males of sixteen and upward, including heads of families; free white males under sixteen; free white females who are heads of families; all other free persons; and slaves. In the lists of names, the free negroes and mulattoes are always distinguished from white persons. Therefore in studying this census it is a simple matter to ascertain the number of free negro slaveholders reported and the number of their slaves.
In this census we find that there were in Maryland in 1790 forty-eight free negro slaveholders, owning one hundred and forty-three slaves. It is probable that the number of slaves was somewhat larger, since in several instances the figures in the slave column are illegible in the original manuscripts of the census; in the printed volume these illegible figures are marked as such by a star; when a star is found in a column set apart for slaves, this must mean that there was at least one slave held by the person whose name is opposite the star; we have in such cases counted one slave. In passing, it is curious to note that in this first census we find in Charles County, Md., in 1790, one Eleanor Linkin, mulatto, had in her household three free persons and two slaves; if this Eleanor were not dated 1790, or some other early year, she would certainly have been thought one of the many namesakes of the great emancipator.
The "List of the Taxpayers of the City of Charleston, S. C, 1860," names one hundred and thirty-two colored people who paid taxes on three hundred and ninety slaves in Charleston. In this class were included eleven Indian families who had consorted with the negroes. In or near Charleston "free colored people," as they were there known, were generally of mixed blood, sometimes of Caucasian and African and sometimes of Caucasian and Indian. They obtained slaves by inheritance, by gift and by purchase. Some of these slaveholders were children of rich planters; they were not considered illegitimate or slaves, but as children and were educated and bore the name of the father. Upon the death of the father, these children would come into possession of his estate, including slaves.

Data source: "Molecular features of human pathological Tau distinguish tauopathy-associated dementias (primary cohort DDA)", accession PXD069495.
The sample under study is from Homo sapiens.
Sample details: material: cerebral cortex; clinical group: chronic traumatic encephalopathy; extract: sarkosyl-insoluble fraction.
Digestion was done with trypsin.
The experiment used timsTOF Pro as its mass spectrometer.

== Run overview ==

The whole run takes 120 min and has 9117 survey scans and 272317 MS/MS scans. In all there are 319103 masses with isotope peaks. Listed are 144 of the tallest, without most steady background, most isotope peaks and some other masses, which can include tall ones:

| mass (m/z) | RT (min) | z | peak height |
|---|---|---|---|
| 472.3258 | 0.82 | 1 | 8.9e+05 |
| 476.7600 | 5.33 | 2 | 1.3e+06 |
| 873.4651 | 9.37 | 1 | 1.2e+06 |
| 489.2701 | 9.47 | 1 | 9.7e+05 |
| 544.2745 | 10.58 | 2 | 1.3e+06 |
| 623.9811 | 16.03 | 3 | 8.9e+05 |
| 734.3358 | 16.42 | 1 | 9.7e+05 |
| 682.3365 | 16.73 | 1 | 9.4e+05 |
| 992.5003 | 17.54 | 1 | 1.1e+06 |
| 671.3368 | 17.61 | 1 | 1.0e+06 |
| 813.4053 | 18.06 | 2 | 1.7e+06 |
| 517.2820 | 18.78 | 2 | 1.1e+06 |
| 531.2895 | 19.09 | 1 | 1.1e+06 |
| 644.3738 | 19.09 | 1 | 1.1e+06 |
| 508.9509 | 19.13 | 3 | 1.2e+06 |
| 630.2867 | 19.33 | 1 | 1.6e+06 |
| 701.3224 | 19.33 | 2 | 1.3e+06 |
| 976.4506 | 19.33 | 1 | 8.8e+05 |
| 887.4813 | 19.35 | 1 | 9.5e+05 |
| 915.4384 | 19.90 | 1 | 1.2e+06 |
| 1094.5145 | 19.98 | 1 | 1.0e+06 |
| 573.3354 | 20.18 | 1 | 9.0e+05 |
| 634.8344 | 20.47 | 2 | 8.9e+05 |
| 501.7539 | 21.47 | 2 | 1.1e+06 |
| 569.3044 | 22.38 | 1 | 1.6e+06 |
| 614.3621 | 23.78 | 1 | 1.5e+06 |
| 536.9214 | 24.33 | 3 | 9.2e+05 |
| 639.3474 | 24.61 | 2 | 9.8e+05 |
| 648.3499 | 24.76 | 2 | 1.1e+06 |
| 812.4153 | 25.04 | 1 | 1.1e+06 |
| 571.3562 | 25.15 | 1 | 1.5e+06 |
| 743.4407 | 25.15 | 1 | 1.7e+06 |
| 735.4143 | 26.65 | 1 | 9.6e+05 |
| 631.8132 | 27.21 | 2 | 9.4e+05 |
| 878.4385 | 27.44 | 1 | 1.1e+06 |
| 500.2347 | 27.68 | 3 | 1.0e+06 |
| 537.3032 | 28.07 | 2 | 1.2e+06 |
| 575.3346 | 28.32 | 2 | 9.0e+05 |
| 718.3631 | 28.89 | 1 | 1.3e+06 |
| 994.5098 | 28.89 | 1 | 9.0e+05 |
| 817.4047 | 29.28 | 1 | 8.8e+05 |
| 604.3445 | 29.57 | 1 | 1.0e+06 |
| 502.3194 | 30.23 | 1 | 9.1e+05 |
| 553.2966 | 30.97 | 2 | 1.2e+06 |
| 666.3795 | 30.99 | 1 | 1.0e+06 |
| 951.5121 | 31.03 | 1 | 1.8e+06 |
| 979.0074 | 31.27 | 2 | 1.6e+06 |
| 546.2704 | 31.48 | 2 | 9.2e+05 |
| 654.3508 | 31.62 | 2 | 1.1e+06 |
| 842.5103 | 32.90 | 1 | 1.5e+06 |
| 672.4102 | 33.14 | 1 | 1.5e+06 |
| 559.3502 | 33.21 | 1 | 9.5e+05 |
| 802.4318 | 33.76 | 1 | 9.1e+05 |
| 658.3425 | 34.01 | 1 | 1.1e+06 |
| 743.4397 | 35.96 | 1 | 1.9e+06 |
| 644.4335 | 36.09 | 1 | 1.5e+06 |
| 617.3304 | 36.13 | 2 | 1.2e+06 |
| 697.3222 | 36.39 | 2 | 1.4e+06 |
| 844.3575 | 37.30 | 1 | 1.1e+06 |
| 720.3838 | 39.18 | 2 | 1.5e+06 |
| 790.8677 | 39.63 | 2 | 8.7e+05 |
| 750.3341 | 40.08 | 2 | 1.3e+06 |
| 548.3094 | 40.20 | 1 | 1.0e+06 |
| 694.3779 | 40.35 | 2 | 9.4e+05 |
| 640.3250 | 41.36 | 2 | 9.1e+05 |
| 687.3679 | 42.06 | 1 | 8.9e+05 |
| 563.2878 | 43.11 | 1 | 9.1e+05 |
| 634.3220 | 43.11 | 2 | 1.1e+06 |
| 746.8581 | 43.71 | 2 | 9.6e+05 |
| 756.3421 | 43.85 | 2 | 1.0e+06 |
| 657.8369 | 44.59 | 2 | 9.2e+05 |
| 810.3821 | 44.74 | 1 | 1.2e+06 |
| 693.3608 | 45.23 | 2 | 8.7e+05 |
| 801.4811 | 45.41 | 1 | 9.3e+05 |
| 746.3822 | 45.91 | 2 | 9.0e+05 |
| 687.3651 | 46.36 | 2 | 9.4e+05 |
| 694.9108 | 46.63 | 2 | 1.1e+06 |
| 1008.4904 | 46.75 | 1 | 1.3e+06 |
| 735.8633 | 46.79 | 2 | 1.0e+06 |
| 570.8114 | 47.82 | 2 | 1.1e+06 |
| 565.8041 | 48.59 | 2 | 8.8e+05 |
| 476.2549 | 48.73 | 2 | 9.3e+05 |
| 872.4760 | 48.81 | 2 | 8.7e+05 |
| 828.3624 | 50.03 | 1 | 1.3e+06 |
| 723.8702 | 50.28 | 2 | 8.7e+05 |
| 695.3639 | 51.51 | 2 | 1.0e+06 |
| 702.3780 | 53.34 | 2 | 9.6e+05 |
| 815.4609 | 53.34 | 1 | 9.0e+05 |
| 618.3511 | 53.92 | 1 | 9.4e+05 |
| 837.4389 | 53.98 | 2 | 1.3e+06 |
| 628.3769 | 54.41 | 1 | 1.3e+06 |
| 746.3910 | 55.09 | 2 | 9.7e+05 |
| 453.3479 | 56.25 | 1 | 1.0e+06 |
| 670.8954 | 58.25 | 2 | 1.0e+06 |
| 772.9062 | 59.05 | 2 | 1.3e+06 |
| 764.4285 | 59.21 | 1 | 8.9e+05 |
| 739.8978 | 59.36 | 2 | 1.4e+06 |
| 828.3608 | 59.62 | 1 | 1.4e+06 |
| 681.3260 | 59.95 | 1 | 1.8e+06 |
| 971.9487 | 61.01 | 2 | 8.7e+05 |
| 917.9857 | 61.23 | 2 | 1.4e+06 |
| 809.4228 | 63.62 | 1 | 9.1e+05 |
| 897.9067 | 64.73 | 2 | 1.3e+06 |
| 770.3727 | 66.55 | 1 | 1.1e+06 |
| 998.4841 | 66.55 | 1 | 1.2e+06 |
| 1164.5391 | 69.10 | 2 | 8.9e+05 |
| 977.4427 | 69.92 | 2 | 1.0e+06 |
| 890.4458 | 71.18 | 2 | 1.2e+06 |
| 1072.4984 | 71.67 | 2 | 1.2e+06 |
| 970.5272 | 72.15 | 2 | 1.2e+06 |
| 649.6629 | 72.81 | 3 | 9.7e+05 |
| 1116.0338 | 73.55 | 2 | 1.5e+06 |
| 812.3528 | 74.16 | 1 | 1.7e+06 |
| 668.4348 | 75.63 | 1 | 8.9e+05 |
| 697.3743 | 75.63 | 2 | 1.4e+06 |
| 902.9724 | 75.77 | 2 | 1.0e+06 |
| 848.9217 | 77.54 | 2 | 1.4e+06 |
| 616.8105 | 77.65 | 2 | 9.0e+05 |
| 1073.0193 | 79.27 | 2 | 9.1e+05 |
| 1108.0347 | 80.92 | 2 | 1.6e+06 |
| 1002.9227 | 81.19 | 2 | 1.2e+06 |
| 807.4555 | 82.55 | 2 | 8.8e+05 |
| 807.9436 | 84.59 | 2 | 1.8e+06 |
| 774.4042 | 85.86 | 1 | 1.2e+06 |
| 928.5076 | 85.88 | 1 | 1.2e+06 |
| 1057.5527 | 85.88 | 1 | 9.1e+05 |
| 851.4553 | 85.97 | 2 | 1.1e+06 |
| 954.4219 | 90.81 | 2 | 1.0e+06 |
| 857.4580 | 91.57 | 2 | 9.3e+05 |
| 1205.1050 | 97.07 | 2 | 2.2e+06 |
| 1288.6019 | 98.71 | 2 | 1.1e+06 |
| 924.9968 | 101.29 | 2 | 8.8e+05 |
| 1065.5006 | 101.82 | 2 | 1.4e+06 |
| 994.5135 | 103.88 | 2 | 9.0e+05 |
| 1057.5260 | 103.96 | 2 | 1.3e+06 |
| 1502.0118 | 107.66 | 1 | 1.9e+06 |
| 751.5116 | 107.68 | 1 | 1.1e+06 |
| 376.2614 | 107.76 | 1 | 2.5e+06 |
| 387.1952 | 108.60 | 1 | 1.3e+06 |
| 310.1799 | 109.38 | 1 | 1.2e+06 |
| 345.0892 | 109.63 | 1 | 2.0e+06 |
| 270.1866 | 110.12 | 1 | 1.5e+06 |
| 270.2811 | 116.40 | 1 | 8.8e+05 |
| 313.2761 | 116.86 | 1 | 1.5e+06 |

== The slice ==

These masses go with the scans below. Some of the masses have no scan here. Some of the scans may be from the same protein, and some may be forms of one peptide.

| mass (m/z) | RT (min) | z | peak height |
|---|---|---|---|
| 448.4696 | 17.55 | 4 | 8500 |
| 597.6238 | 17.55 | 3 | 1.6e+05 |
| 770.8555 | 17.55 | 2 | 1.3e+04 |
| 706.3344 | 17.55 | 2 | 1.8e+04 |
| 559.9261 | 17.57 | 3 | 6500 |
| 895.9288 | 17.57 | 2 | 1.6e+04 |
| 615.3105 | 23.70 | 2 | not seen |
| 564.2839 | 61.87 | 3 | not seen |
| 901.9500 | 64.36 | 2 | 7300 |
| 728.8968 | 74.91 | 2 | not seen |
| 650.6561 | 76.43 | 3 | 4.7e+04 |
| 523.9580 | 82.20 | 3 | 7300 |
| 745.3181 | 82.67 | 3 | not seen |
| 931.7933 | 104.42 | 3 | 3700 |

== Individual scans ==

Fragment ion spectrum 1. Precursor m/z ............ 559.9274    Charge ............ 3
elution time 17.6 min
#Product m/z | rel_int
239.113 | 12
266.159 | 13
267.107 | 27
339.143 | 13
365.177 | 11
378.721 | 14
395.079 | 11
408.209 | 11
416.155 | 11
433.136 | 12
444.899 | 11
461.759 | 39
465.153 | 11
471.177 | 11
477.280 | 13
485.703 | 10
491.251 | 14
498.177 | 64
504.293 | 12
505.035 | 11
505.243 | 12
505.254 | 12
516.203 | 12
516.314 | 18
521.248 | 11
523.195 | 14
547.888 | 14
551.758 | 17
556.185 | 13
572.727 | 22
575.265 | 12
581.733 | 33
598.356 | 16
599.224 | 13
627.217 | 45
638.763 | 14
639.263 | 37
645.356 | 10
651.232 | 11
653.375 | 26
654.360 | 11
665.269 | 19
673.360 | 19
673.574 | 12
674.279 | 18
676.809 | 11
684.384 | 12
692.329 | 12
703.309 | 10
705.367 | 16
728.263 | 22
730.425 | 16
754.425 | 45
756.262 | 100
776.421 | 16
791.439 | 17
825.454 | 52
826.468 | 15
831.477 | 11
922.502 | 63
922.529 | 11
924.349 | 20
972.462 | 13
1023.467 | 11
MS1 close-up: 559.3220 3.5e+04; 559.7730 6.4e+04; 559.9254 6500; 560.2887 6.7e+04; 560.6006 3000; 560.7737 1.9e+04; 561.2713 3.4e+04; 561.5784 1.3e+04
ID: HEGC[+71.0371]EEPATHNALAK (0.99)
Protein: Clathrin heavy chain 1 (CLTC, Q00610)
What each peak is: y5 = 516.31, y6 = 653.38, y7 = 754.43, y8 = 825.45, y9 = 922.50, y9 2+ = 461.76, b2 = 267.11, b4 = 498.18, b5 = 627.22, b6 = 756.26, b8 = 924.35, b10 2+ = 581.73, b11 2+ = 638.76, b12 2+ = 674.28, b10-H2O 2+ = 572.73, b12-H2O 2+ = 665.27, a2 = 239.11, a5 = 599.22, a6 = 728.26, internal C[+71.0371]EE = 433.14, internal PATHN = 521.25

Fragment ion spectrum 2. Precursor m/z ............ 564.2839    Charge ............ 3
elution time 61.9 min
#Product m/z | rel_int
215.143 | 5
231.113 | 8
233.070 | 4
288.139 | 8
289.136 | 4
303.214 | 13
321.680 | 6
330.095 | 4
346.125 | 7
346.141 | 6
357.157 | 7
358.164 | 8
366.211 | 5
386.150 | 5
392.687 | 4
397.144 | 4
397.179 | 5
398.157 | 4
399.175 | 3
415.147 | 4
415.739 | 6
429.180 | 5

There was a rich planter in Charleston named Fowler who took a woman of African descent and established her in his home. It is not recorded whether or not he married her, but be had no other family. There was a daughter born, who was called Isabella; the planter insisted that she should be known as Miss Fowler. She grew to womanhood and was married to Richard De Reef, a young man of Caucasian Indian blood. Her father gave her a wedding gift of a plantation and enough slaves to work it. At emancipation Mrs. De Reef had forty slaves liberated. In Charleston in 1846 there was a free woman of color whose father had been her master and who manumitted all of his children. She bought a slave for several hundreds of dollars; she was satisfied with her bargain and in a short time they were married.